Making Their Own Way

9780252066177: Paperback
Release Date: 1st November 1996

Dimensions: 152 x 229

Number of Pages: 272

Series Blacks in the New World

University of Illinois Press

Making Their Own Way

Southern Blacks' Migration to Pittsburgh, 1916-30

      "A model study, one of two or three genuinely indispensable books         on that momentous movement historians know as the Great Migration. Peter         Gottlieb shatters the received portrait of southern migrants as bewildered,         premodern folk, 'utterly unprepared' for the complexities of urban life.         African Americans in his account emerge as complex, creative agents, exploiting         old solidarities and building new ones, transforming the urban landscape         even as it transformed them." -- James Campbell, Northwestern University       "Engagingly written and well organized. . . . A major addition to         the fields of Afro-American, urban, and working-class history." --         Howard N. Rabinowitz, Georgia Historical Quarterly       "Gottlieb uses oral histories, corporate records, and primary and         secondary scholarship to present a useful picture of an important part         of the Great Migration that followed World War I." -- George Lipsitz,         Choice       "Sensitive and yet also incisive. . . . clear and often compelling.         An outstanding study." -- James R. Barrett, Journal of American         Ethnic History       Publication of this work was supported in part by a grant from the         Andrew W. Mellon Foundation.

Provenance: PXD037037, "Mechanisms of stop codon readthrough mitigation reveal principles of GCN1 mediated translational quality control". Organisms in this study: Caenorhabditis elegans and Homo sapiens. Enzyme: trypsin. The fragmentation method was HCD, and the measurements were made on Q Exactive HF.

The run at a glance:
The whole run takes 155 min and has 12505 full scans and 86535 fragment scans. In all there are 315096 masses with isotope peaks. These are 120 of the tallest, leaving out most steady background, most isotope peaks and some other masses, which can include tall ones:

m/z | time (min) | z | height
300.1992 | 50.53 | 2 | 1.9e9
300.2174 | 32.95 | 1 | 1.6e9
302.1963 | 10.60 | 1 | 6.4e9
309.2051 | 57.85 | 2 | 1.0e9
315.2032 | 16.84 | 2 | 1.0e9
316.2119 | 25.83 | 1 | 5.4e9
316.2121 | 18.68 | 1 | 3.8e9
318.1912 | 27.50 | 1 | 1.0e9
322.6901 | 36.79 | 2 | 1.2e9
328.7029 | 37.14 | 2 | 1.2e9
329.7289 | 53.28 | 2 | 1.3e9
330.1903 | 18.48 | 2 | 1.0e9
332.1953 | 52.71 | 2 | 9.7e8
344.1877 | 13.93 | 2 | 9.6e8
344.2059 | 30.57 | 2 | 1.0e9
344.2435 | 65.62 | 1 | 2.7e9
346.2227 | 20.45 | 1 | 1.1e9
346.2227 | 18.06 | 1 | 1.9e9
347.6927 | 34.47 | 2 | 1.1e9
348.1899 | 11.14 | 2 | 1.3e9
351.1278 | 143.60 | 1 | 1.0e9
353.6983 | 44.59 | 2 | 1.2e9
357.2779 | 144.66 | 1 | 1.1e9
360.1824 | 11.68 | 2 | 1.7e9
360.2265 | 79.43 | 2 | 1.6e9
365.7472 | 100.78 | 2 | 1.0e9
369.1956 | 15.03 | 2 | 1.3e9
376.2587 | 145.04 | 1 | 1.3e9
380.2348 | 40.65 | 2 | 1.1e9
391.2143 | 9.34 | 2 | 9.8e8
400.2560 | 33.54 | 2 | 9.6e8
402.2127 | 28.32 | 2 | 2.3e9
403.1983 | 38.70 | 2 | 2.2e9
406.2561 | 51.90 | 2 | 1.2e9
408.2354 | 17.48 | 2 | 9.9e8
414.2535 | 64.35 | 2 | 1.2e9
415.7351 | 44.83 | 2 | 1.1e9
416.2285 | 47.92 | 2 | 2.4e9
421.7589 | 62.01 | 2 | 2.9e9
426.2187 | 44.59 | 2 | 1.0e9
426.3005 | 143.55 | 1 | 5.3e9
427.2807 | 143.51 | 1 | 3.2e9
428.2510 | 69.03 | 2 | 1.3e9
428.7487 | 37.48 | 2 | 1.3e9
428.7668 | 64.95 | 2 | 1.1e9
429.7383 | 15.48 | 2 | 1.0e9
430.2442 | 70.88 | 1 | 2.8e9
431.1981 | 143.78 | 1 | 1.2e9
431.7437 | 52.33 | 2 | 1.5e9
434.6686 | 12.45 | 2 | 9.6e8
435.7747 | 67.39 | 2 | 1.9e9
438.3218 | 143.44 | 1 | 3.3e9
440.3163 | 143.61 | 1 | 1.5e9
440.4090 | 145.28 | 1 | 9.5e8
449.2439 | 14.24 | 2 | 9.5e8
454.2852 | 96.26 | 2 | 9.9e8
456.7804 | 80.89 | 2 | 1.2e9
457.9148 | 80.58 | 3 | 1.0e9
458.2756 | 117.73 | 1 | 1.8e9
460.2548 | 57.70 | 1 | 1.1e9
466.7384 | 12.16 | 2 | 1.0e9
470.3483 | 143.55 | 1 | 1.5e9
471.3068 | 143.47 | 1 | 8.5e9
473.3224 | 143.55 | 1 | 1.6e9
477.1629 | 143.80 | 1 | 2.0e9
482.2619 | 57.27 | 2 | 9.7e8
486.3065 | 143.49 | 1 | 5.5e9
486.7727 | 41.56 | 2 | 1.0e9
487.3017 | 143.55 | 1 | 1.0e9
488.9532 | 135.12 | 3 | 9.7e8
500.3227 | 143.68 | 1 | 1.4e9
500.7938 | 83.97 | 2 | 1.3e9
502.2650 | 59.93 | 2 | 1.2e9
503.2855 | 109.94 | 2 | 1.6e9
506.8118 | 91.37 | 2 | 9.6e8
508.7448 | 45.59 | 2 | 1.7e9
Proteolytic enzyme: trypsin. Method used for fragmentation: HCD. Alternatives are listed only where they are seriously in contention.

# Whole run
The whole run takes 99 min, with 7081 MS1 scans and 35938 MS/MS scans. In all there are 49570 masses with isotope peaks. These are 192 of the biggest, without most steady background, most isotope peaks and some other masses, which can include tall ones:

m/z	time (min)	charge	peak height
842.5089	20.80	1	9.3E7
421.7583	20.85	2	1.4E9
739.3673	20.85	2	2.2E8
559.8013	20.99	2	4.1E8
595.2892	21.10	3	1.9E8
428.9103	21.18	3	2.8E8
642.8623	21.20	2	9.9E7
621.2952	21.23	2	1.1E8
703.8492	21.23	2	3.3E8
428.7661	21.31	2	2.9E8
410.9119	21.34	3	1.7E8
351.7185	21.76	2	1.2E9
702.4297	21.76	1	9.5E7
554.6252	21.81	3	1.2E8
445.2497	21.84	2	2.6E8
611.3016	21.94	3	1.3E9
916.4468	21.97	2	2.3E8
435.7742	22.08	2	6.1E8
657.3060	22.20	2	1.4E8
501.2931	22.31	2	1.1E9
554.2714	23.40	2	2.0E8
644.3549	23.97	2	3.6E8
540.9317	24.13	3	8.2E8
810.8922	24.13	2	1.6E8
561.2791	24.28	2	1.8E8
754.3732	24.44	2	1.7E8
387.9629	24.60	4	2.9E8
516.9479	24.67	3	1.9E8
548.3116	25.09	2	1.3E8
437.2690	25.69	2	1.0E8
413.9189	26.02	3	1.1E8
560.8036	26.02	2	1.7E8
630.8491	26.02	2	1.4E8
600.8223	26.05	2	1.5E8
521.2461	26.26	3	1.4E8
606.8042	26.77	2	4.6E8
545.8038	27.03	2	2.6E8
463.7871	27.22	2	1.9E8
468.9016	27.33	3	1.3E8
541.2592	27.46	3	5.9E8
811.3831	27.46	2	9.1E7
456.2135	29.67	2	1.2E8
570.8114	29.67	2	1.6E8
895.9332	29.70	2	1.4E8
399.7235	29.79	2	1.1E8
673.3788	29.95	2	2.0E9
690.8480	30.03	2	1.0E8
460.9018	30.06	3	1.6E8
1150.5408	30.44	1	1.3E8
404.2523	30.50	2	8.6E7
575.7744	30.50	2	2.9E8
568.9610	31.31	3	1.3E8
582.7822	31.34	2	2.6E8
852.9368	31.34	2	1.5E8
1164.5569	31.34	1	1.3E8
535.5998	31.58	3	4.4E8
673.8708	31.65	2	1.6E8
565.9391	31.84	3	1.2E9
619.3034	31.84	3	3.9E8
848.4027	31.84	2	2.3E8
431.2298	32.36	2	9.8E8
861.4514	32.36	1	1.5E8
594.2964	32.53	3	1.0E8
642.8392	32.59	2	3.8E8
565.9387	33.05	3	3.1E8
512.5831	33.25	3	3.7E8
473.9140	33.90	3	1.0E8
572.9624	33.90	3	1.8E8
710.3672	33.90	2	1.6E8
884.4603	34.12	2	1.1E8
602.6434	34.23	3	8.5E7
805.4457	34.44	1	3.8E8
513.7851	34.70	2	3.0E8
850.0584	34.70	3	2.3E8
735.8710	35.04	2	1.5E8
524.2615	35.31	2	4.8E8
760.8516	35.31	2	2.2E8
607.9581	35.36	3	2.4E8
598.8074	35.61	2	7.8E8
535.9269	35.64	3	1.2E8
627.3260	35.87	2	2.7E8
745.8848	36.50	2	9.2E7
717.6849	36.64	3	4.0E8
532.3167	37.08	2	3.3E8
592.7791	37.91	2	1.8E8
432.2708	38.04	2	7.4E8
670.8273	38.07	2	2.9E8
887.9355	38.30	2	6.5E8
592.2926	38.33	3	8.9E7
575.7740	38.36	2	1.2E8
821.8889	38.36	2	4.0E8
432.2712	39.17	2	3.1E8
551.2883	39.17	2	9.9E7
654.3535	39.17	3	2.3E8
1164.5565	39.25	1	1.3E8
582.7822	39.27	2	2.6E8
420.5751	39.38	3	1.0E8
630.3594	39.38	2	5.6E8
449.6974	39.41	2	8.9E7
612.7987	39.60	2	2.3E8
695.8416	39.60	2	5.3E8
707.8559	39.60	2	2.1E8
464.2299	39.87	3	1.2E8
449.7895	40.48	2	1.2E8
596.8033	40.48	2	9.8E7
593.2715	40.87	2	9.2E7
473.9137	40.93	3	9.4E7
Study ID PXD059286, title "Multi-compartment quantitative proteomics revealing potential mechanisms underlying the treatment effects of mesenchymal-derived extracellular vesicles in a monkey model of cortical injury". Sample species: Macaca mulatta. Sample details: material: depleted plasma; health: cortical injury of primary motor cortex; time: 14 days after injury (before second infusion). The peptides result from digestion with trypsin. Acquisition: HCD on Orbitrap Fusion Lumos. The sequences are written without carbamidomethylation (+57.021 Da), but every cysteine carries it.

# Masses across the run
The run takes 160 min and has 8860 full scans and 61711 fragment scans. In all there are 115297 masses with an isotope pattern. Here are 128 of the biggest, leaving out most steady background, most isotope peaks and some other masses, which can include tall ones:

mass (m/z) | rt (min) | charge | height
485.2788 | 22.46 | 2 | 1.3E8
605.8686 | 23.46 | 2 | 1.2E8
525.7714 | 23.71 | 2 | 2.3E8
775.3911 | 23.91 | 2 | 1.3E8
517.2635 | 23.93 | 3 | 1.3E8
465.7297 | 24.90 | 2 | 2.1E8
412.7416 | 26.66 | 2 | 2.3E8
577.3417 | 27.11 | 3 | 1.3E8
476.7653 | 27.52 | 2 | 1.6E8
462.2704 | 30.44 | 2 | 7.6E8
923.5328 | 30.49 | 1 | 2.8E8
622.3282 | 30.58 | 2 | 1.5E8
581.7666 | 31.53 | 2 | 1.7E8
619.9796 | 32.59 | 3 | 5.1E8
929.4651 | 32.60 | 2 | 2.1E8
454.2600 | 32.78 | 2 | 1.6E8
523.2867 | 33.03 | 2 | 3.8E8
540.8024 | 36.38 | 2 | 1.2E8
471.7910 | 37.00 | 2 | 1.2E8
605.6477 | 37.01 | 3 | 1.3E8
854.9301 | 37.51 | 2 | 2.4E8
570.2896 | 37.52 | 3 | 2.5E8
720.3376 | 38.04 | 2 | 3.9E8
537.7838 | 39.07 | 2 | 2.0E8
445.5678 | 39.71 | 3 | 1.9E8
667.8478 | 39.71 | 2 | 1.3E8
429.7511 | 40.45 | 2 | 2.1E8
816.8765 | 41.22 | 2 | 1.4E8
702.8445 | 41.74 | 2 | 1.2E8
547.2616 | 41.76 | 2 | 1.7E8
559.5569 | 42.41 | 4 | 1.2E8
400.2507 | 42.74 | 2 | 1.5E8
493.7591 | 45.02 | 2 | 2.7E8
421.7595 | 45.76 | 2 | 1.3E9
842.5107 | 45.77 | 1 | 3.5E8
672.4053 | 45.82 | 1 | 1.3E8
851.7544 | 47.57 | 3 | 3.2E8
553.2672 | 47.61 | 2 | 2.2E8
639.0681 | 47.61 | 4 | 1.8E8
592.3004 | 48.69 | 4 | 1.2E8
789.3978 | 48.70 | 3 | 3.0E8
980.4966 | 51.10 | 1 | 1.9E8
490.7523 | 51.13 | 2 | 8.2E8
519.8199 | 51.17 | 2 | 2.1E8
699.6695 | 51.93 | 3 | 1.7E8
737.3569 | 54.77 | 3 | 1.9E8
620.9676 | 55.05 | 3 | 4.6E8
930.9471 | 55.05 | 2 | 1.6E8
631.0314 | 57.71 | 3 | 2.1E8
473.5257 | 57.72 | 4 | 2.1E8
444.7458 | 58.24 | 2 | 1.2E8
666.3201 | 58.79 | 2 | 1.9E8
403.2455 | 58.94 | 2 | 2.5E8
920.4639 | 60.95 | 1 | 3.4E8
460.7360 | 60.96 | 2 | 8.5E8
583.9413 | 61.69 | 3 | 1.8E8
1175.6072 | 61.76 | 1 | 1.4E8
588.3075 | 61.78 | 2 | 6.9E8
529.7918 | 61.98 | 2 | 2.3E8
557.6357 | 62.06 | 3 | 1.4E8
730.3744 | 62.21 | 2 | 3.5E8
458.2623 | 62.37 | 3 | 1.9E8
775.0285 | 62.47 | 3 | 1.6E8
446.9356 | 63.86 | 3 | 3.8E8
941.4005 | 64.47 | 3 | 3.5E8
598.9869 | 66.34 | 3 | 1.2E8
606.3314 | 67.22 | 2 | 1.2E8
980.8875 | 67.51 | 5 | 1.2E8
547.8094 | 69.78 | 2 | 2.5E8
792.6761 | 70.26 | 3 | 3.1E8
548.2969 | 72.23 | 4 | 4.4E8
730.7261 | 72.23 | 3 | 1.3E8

Paperback / £22.99

      "A model study, one of two or three genuinely indispensable books         on that momentous movement historians know as the Great Migration. Peter         Gottlieb shatters the received portrait of southern migrants as bewildered,         premodern folk, 'utterly unprepared' for the complexities of urban life.         African Americans in his account emerge as complex, creative agents, exploiting         old solidarities and building new ones, transforming the urban landscape         even as it transformed them." -- James Campbell, Northwestern University       "Engagingly written and well organized. . . . A major addition to         the fields of Afro-American, urban, and working-class history." --         Howard N. Rabinowitz, Georgia Historical Quarterly       "Gottlieb uses oral histories, corporate records, and primary and         secondary scholarship to present a useful picture of an important part         of the Great Migration that followed World War I." -- George Lipsitz,         Choice       "Sensitive and yet also incisive. . . . clear and often compelling.         An outstanding study." -- James R. Barrett, Journal of American         Ethnic History       Publication of this work was supported in part by a grant from the         Andrew W. Mellon Foundation.